PDLs are also being studied as a way to selectively ablate the sebaceous gland, which then inhibits sebum production and reduces acne symptoms. While the research indicates using PDLs is a a viable approach, there are alternative lasers (eg. Diode Lasers) with longer wavelengths that are better suited for this application.

Pulsed Dye Lasers and Active Scars

The most popular dermatology application for Pulsed Dye Lasers is for the removal of birthmarks and other hyper-pigmented marks on the skin. Low-power Pulsed Dye lasers are also used to improve the appearance of wrinkles by stimulating regrowth of the tissue immediately underneath the skin.

Pulsed Dye Lasers can be used for two ablative and non-ablative treatments. Ablative treatments (ablative means to be removed or vaporized at very high temperature) utilize longer laser pulses and/or high light intensity to thermally damage or destroy the target tissue. Certain molecules, like oxyhemoglobin (found in red blood cells), preferentially absorb energy from Pulsed Dye Lasers. This feature makes Pulsed Dye Lasers a viable treatment for spider veins, erythematous acne scars and other skin discolorations caused by damaged or dilated blood vessels.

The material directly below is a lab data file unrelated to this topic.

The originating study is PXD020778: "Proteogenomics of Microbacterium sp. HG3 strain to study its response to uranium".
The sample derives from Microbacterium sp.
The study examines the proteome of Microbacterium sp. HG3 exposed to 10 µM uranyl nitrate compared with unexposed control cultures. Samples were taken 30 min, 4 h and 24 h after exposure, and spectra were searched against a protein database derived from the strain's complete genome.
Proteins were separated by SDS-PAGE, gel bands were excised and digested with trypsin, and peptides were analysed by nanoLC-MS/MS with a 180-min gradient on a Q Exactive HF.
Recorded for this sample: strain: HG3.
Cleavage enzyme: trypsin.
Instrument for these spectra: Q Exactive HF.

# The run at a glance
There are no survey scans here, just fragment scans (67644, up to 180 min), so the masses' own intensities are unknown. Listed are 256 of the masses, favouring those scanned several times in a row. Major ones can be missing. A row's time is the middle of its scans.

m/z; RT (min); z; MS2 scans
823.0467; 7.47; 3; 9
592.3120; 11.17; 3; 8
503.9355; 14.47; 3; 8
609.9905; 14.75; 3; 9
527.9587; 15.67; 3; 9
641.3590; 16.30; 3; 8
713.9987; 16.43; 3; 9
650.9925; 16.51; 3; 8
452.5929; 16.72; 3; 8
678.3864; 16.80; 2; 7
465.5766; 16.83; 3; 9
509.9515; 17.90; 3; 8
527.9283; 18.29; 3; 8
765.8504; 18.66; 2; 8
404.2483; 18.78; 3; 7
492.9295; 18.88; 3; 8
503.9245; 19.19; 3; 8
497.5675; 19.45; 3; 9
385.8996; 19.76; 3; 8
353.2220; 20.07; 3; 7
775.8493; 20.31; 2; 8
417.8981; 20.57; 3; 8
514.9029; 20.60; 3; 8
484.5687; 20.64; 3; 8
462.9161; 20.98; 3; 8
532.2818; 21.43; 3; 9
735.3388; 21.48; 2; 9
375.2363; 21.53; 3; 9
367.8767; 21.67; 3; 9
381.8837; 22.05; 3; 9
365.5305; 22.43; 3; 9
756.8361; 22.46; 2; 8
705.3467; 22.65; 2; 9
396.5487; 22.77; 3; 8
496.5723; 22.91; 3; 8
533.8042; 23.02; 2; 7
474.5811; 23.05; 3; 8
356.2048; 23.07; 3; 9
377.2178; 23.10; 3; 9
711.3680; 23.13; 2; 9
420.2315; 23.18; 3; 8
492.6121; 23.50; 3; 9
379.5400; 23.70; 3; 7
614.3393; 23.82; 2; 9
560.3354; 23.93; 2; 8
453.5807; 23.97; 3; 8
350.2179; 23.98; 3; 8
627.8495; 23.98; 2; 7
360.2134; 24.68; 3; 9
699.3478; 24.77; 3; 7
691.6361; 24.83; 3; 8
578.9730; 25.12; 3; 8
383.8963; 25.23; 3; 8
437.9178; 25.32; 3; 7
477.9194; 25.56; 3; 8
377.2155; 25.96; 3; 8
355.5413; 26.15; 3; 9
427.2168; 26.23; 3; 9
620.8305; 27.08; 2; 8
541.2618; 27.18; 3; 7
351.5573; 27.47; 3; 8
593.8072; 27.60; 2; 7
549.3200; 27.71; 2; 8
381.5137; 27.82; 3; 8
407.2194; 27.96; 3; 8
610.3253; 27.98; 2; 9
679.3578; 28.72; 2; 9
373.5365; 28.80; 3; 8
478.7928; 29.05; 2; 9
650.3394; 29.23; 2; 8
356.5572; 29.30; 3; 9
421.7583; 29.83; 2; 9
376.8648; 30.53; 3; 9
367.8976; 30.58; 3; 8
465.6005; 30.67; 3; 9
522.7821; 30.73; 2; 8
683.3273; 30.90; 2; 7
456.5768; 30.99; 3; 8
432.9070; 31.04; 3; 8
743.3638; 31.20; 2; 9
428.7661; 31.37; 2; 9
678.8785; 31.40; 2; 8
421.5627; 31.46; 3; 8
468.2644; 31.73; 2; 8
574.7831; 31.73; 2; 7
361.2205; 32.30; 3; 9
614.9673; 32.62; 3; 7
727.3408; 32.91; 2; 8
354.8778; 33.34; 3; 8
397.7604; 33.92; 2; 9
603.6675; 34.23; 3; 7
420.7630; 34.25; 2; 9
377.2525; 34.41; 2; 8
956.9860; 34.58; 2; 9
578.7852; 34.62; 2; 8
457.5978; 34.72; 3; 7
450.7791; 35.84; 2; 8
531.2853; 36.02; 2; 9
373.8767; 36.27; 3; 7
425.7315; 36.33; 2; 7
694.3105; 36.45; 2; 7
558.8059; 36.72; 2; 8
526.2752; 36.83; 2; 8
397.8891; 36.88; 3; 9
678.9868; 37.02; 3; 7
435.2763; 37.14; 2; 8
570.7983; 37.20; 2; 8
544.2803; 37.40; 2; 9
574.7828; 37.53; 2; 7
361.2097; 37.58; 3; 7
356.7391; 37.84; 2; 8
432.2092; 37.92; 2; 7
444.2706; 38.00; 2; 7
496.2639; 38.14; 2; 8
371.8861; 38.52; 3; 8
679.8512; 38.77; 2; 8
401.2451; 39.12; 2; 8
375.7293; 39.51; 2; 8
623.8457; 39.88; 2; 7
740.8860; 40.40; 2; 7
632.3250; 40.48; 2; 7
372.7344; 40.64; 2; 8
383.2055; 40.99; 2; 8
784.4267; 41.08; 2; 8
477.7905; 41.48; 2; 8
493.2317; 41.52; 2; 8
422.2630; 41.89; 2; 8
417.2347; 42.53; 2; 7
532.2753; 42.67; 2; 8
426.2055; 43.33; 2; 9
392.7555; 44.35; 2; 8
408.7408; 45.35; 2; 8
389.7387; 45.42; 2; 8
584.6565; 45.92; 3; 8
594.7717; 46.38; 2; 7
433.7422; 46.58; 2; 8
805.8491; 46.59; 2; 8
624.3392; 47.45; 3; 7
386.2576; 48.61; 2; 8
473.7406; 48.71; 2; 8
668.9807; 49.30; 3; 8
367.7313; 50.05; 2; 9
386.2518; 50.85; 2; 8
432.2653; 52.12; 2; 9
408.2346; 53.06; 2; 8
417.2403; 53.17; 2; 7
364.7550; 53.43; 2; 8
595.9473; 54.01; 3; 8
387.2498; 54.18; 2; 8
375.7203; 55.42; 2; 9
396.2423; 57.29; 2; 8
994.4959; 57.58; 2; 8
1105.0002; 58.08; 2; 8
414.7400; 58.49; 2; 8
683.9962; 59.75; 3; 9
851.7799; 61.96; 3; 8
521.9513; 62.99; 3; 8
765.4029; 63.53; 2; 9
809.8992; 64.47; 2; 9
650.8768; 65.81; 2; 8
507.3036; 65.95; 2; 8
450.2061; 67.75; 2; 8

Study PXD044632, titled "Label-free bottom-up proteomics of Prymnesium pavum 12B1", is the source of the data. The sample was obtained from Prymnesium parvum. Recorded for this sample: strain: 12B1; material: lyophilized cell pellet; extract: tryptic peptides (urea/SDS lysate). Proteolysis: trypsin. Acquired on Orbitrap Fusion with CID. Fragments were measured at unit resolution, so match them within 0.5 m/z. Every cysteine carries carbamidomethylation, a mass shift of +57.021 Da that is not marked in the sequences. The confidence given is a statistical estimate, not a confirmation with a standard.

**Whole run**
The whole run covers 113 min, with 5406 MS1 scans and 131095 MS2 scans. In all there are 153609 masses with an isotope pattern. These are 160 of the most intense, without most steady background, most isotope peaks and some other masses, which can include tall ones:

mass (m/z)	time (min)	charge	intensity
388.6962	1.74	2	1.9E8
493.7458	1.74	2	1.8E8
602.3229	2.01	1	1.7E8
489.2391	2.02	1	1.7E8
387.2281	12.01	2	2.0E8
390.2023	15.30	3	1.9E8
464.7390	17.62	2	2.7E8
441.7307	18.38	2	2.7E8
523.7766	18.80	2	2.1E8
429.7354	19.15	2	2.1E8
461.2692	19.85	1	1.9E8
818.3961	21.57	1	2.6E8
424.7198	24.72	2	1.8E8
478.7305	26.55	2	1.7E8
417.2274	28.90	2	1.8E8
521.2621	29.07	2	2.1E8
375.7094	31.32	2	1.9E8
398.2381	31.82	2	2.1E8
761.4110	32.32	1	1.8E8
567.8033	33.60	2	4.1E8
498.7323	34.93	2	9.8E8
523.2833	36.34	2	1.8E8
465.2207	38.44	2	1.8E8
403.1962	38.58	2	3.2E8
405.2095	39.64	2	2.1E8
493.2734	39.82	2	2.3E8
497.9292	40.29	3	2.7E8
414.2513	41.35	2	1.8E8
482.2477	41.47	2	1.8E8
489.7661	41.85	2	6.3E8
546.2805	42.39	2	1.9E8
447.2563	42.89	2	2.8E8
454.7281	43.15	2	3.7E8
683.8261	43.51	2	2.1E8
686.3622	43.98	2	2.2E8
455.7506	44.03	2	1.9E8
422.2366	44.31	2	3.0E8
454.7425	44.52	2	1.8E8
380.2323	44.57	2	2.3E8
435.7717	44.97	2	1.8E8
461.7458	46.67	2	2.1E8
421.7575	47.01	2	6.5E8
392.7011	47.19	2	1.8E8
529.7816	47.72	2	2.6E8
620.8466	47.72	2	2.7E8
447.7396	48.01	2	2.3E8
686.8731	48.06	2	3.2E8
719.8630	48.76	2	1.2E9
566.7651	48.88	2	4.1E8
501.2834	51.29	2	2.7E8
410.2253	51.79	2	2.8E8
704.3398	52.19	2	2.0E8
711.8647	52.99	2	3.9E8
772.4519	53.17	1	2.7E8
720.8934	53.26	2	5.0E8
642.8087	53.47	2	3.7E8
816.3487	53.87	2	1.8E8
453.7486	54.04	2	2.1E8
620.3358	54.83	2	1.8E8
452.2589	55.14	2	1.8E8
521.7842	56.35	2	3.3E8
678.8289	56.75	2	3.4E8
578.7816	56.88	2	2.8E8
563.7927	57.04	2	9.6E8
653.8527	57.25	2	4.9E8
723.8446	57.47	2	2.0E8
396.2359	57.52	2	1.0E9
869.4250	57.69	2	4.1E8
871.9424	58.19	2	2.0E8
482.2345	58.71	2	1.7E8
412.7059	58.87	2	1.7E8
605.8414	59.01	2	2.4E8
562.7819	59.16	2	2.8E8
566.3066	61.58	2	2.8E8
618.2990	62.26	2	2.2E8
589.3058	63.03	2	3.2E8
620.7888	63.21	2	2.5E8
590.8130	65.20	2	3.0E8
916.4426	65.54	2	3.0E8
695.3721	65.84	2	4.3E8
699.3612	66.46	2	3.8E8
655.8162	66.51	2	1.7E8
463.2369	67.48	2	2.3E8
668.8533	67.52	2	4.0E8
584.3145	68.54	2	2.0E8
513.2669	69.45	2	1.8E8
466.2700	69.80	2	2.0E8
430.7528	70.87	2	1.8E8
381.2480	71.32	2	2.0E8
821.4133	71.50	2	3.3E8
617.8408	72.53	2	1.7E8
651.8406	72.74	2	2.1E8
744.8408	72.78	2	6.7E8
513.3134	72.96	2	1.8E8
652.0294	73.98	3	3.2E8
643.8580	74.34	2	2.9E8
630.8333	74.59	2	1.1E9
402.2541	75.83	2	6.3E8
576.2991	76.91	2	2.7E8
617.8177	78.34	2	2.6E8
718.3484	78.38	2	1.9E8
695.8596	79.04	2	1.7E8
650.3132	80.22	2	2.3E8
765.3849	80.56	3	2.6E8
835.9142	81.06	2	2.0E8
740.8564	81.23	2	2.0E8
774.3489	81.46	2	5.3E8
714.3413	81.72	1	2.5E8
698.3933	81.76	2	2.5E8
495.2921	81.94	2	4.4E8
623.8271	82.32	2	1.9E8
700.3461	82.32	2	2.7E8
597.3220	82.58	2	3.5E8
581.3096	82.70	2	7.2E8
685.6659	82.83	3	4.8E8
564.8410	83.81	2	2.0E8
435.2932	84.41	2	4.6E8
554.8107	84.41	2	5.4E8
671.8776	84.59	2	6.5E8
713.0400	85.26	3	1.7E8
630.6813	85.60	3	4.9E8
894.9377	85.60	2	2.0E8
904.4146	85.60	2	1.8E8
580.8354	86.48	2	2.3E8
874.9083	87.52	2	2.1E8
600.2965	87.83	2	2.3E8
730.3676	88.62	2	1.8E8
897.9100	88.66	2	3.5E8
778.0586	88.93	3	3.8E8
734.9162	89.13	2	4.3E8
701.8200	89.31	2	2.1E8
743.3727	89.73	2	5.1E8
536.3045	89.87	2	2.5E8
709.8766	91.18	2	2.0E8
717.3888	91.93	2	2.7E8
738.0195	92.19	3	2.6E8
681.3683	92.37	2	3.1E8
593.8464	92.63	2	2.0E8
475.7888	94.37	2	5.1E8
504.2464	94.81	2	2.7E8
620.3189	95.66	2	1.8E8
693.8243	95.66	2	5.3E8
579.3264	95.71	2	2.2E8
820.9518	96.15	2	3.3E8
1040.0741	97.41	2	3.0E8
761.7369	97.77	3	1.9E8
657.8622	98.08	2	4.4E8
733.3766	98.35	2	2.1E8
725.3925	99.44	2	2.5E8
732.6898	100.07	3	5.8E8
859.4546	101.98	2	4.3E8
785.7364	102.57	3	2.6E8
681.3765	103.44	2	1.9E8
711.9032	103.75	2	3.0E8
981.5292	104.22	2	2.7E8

Both ablative and non-ablative PDL treatments are available for treating acne scars. Pulsed Dye Lasers are generally only used for the treatment of mild acne scars. Improvements in acne scars following PDL treatment are usually modest and superficial. The Pulsed Dye Laser platform is not well suited to correct severe acne scarring. This is because most PDL systems do not penetrate deeply enough into the skin tissue to correct significant acne scar damage.

How Do Pulsed Dye Lasers Work

Dye Lasers get their name from the fact that they use a specialized liquid dye suspension, instead of a crystal, as the source of the laser beam. Pulsed Dye Lasers (PDLs) are designed to deliver short bursts of light that last only a fraction of a second. Many Pulsed Dye Lasers can be adjusted (tuned) to create lasers of several different wavelengths (colors). For dermatology purposes, Pulsed Dye Lasers that produce laser beams at ~495 nm (green/yellow) are the most common.